Om Namah Shivaya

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The Mantra "oṁ namaḥ śivāya" written in Devanagari script.

oṁ namaḥ śivāya (Sanskrit: ॐ नमः शिवाय; IAST: Om Namaḥ Śivāya) is one of the most popular Hindu mantras and the most important mantra in Shaivism.

Translation and origin[edit]

Its translation is "salutations (namas) to Śiva", preceded by the mystical syllable "Aum". Om Namah Shivaya mantra is sung by devotees in prayers and recited by yogis in meditation. It is associated with qualities of prayer, divine-love, grace, truth, and blissfulness.[citation needed]

Traditionally, it is accepted to be a powerful healing mantra beneficial for all physical and mental ailments.[citation needed] Soulful recitation of this mantra brings peace to the heart and joy to the [Ātman] or Soul.[citation needed] Sages consider that the recitation of these syllables is sound therapy for the body and nectar for the soul [Ātman].[citation needed] The nature of the mantra is the calling upon the higher self; it is the calling upon shiva, the destroyer deity, to aid in the death (destruction of ego) and rebirth achieved during meditation.[citation needed] This goes generally for mantras and chants to different gods, which are different aspects of the higher self.[citation needed]

It is also called Panchakshara, or Panchakshari, the "five-syllable" mantra (viz., excluding the Om). Panchakshari Mantra Namaḥ Śivāya is the most holy salutation to Śiva. The Panchakshara can be recited by Shiva devotees during pooja, Japa, Dhyana, homa and while smearing Vibhuti.

The Tamil Saivaite hymn Tiruvacakam begins with the five letters 'na' 'ma' 'ci' 'vaa' 'ya'. It is part of the Shri Rudram Chamakam, a Hindu prayer taken from the Yajurveda, and thus predates the use of Shiva as a proper name, in the original context being an address to Rudra (later Shiva), where śiva retains its original meaning as an adjective, meaning "auspicious, benign, friendly", a euphemistic epithet of Rudra.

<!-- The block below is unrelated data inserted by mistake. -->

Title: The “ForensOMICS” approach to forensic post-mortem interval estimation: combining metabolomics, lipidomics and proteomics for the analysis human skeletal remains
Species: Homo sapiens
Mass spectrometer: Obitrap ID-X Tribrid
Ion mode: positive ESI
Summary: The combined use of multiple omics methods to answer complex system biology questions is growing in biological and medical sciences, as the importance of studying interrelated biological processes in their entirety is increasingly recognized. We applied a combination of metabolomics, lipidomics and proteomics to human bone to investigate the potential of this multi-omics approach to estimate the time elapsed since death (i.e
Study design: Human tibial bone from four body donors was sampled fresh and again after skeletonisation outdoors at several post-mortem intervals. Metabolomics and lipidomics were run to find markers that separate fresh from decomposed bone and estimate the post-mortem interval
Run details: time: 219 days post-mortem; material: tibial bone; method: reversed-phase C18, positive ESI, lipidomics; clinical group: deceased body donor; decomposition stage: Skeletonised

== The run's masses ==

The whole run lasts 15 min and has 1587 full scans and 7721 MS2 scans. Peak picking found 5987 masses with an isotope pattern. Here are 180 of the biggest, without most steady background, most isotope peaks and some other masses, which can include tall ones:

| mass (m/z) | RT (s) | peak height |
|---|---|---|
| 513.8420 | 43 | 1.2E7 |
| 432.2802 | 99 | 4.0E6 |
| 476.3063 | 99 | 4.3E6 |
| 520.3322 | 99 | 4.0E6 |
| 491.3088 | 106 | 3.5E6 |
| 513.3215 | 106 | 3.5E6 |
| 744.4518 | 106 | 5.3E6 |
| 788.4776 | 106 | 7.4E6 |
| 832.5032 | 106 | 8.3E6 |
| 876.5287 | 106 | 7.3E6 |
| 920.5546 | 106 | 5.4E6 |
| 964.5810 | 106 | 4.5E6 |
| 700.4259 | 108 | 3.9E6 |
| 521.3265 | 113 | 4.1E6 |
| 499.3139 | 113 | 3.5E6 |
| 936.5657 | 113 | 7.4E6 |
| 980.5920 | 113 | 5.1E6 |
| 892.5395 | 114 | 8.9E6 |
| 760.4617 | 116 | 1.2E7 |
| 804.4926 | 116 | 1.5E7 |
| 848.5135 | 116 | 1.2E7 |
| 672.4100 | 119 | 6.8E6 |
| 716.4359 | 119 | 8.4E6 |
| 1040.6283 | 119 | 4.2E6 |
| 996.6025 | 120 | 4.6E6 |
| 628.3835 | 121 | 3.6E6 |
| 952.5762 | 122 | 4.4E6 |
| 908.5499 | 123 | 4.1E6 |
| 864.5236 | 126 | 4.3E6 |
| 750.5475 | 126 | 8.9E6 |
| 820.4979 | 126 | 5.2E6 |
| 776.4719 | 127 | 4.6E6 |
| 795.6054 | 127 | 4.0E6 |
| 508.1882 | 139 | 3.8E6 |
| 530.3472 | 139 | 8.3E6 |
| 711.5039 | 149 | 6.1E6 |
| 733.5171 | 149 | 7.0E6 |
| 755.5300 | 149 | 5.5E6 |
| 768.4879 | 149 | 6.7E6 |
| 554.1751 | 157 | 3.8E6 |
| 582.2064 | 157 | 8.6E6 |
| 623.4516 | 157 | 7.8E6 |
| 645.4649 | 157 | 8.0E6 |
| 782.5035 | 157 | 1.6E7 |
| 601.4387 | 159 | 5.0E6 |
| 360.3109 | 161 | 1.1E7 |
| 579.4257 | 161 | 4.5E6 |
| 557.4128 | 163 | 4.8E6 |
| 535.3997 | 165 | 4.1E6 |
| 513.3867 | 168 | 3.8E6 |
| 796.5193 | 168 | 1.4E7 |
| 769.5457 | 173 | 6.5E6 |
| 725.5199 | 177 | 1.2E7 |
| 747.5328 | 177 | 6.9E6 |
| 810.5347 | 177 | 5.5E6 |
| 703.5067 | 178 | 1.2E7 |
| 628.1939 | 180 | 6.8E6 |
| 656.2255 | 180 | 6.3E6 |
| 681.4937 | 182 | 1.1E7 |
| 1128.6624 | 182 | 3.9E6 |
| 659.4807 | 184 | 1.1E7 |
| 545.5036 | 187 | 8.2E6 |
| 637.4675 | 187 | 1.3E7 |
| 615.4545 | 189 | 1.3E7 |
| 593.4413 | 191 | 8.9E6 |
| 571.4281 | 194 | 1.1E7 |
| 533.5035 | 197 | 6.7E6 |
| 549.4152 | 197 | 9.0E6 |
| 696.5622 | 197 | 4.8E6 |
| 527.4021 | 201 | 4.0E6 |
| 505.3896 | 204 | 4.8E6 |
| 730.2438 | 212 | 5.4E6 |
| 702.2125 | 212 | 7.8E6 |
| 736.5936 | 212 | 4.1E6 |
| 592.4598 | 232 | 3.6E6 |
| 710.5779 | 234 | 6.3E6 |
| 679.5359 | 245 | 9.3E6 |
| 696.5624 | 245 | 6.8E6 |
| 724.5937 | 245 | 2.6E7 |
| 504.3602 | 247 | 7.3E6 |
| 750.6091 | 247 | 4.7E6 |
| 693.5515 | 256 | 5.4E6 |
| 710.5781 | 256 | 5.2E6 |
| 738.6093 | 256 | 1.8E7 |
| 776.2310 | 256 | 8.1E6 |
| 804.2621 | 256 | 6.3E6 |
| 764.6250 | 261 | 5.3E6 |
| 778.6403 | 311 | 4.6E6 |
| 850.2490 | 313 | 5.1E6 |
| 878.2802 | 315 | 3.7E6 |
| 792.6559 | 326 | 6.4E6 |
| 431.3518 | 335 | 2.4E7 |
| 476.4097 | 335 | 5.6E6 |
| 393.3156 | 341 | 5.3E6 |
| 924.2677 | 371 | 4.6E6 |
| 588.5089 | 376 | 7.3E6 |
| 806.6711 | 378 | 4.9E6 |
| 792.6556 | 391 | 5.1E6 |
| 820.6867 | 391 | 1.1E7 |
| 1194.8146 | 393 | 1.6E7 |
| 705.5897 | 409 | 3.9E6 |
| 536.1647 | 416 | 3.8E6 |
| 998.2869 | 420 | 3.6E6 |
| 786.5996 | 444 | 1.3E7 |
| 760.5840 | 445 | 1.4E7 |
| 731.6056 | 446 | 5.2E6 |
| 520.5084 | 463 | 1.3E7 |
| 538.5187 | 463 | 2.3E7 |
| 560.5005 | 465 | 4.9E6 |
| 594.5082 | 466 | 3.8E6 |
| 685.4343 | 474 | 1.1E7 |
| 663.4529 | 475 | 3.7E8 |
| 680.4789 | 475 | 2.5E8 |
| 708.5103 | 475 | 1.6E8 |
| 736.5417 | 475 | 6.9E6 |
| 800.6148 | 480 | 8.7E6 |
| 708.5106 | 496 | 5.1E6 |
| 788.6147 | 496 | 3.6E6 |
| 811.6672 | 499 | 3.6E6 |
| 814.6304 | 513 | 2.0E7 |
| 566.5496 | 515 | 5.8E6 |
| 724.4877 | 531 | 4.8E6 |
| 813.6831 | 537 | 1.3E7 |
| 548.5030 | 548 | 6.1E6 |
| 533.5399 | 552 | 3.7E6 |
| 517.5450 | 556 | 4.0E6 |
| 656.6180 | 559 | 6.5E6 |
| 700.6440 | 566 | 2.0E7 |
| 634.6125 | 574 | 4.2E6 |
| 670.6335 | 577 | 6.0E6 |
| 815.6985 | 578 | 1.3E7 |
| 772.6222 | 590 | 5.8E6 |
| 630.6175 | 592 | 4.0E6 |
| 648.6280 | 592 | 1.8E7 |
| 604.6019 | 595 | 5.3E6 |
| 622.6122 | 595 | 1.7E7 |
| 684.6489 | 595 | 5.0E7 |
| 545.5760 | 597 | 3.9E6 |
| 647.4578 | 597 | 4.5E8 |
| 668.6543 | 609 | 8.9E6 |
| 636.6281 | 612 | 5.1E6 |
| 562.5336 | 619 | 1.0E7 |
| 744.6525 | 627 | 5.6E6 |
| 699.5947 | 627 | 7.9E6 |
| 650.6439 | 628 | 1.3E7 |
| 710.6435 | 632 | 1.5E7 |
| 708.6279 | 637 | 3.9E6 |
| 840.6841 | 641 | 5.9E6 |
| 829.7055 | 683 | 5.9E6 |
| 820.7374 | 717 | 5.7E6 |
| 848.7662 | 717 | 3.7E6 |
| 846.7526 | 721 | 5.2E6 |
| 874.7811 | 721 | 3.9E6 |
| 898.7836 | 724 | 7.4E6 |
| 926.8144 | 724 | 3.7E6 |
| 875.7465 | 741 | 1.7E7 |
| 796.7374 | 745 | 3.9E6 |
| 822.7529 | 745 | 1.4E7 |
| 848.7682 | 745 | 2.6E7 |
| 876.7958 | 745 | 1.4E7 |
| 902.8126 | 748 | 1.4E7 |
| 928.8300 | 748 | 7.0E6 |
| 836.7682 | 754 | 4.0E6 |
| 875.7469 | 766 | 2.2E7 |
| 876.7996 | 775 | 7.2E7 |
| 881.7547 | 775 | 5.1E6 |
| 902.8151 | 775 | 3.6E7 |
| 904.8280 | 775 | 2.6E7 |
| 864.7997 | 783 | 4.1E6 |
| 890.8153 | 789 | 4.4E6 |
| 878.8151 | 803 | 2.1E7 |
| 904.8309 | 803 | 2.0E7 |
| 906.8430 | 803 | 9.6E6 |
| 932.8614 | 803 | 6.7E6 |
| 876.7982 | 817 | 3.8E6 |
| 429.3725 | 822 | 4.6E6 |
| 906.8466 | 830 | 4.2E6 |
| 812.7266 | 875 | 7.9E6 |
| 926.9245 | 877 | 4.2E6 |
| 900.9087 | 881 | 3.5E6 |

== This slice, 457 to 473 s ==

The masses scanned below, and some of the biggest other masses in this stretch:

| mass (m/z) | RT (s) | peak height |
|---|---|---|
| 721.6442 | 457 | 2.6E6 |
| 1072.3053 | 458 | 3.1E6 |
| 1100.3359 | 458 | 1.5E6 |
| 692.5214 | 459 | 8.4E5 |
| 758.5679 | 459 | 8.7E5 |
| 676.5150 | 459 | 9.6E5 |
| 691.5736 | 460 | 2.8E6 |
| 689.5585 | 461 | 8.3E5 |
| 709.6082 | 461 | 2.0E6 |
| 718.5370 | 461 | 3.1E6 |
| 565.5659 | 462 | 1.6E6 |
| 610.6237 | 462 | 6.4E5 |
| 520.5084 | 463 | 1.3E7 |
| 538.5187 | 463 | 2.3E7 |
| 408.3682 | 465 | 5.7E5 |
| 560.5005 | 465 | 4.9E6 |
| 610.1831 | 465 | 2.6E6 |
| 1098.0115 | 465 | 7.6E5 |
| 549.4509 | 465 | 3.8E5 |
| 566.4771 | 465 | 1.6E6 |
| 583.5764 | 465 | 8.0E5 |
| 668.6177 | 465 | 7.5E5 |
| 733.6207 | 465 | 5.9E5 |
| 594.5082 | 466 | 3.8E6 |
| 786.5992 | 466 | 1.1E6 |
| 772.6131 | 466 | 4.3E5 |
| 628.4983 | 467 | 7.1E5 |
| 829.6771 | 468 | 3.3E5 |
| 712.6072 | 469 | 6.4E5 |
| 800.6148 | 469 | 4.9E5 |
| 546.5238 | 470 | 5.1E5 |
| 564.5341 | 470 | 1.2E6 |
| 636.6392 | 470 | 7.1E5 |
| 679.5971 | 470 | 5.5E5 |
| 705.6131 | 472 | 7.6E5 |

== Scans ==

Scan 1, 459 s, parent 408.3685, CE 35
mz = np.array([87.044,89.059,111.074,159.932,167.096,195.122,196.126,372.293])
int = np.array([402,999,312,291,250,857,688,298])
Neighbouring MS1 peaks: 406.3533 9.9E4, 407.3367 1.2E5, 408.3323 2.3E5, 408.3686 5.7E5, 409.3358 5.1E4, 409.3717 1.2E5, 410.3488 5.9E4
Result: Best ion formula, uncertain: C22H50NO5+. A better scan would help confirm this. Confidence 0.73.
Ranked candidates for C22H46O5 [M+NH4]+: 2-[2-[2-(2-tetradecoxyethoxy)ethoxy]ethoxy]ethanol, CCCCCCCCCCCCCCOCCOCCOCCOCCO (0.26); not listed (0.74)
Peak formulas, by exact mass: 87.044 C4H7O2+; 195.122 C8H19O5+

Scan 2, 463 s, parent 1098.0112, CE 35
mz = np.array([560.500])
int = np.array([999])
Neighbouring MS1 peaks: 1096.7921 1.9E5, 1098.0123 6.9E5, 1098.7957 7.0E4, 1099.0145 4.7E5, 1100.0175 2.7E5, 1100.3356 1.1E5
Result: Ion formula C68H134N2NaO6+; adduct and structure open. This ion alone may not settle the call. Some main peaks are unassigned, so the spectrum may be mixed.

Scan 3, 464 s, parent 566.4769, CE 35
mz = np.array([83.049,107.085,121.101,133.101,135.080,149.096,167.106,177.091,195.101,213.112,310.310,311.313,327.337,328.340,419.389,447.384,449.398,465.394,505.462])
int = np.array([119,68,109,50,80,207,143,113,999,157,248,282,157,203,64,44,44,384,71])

Lineage mantra[edit]

Swami Muktananda claimed this was the lineage mantra of Siddha Yoga spiritual path.

In popular culture[edit]

In her autobiographical memoir, Eat, Pray, Love: One Woman's Search for Everything Across Italy, India and Indonesia (2007), Elizabeth Gilbert explained that the first chant provided by her Guru was "Om Namah Shivaya."[1] Gilbert wrote that this meant "I honor the divinity within me."[2]

Television serial[edit]

Om Namah Shivay was also a TV serial telecasted on an Indian TV Channel, DD National (DD-1).

Movie[edit]

These words were chanted by a prisoner as his heart was ripped out by Mola Ram in the 1984 George Lucas and Steven Spielberg film Indiana Jones and the Temple of Doom.

Game[edit]

These words are chanted by characters Yogi & Reggie as in the 2014 video game Far Cry 4 as the protagonist experiments with their psychedelic concoctions; the fictional religion in the game is loosely based on Hinduism, thus the chant.

Music lyrics[edit]

"Om Namah Shivaya" is also featured in the "Mahadeva" tune by Astral Projection, a popular psychedelic trance band.

Guitarist Steve Hillage also recorded a psychedelic rock version of the song on his 1976 album L, produced by Todd Rundgren.

Om Namah Shivay is the tenth album (and eighth solo album) by Nina Hagen, released in 1999.

"Om Namah Shiva" is found in Jah Wobble's Heaven and Earth album.

"Om Namah Shivaya" is found in MC Yogi's Elephant Power album.

See also[edit]

References[edit]

  1. ^ Elizabeth Gilbert (2007). Eat, Pray, Love. p. 133. 
  2. ^ "Other Prayers: Aum Namah Shivaya Mantra". www.AradiaGoddess.com. Retrieved September 9, 2010. 

External links[edit]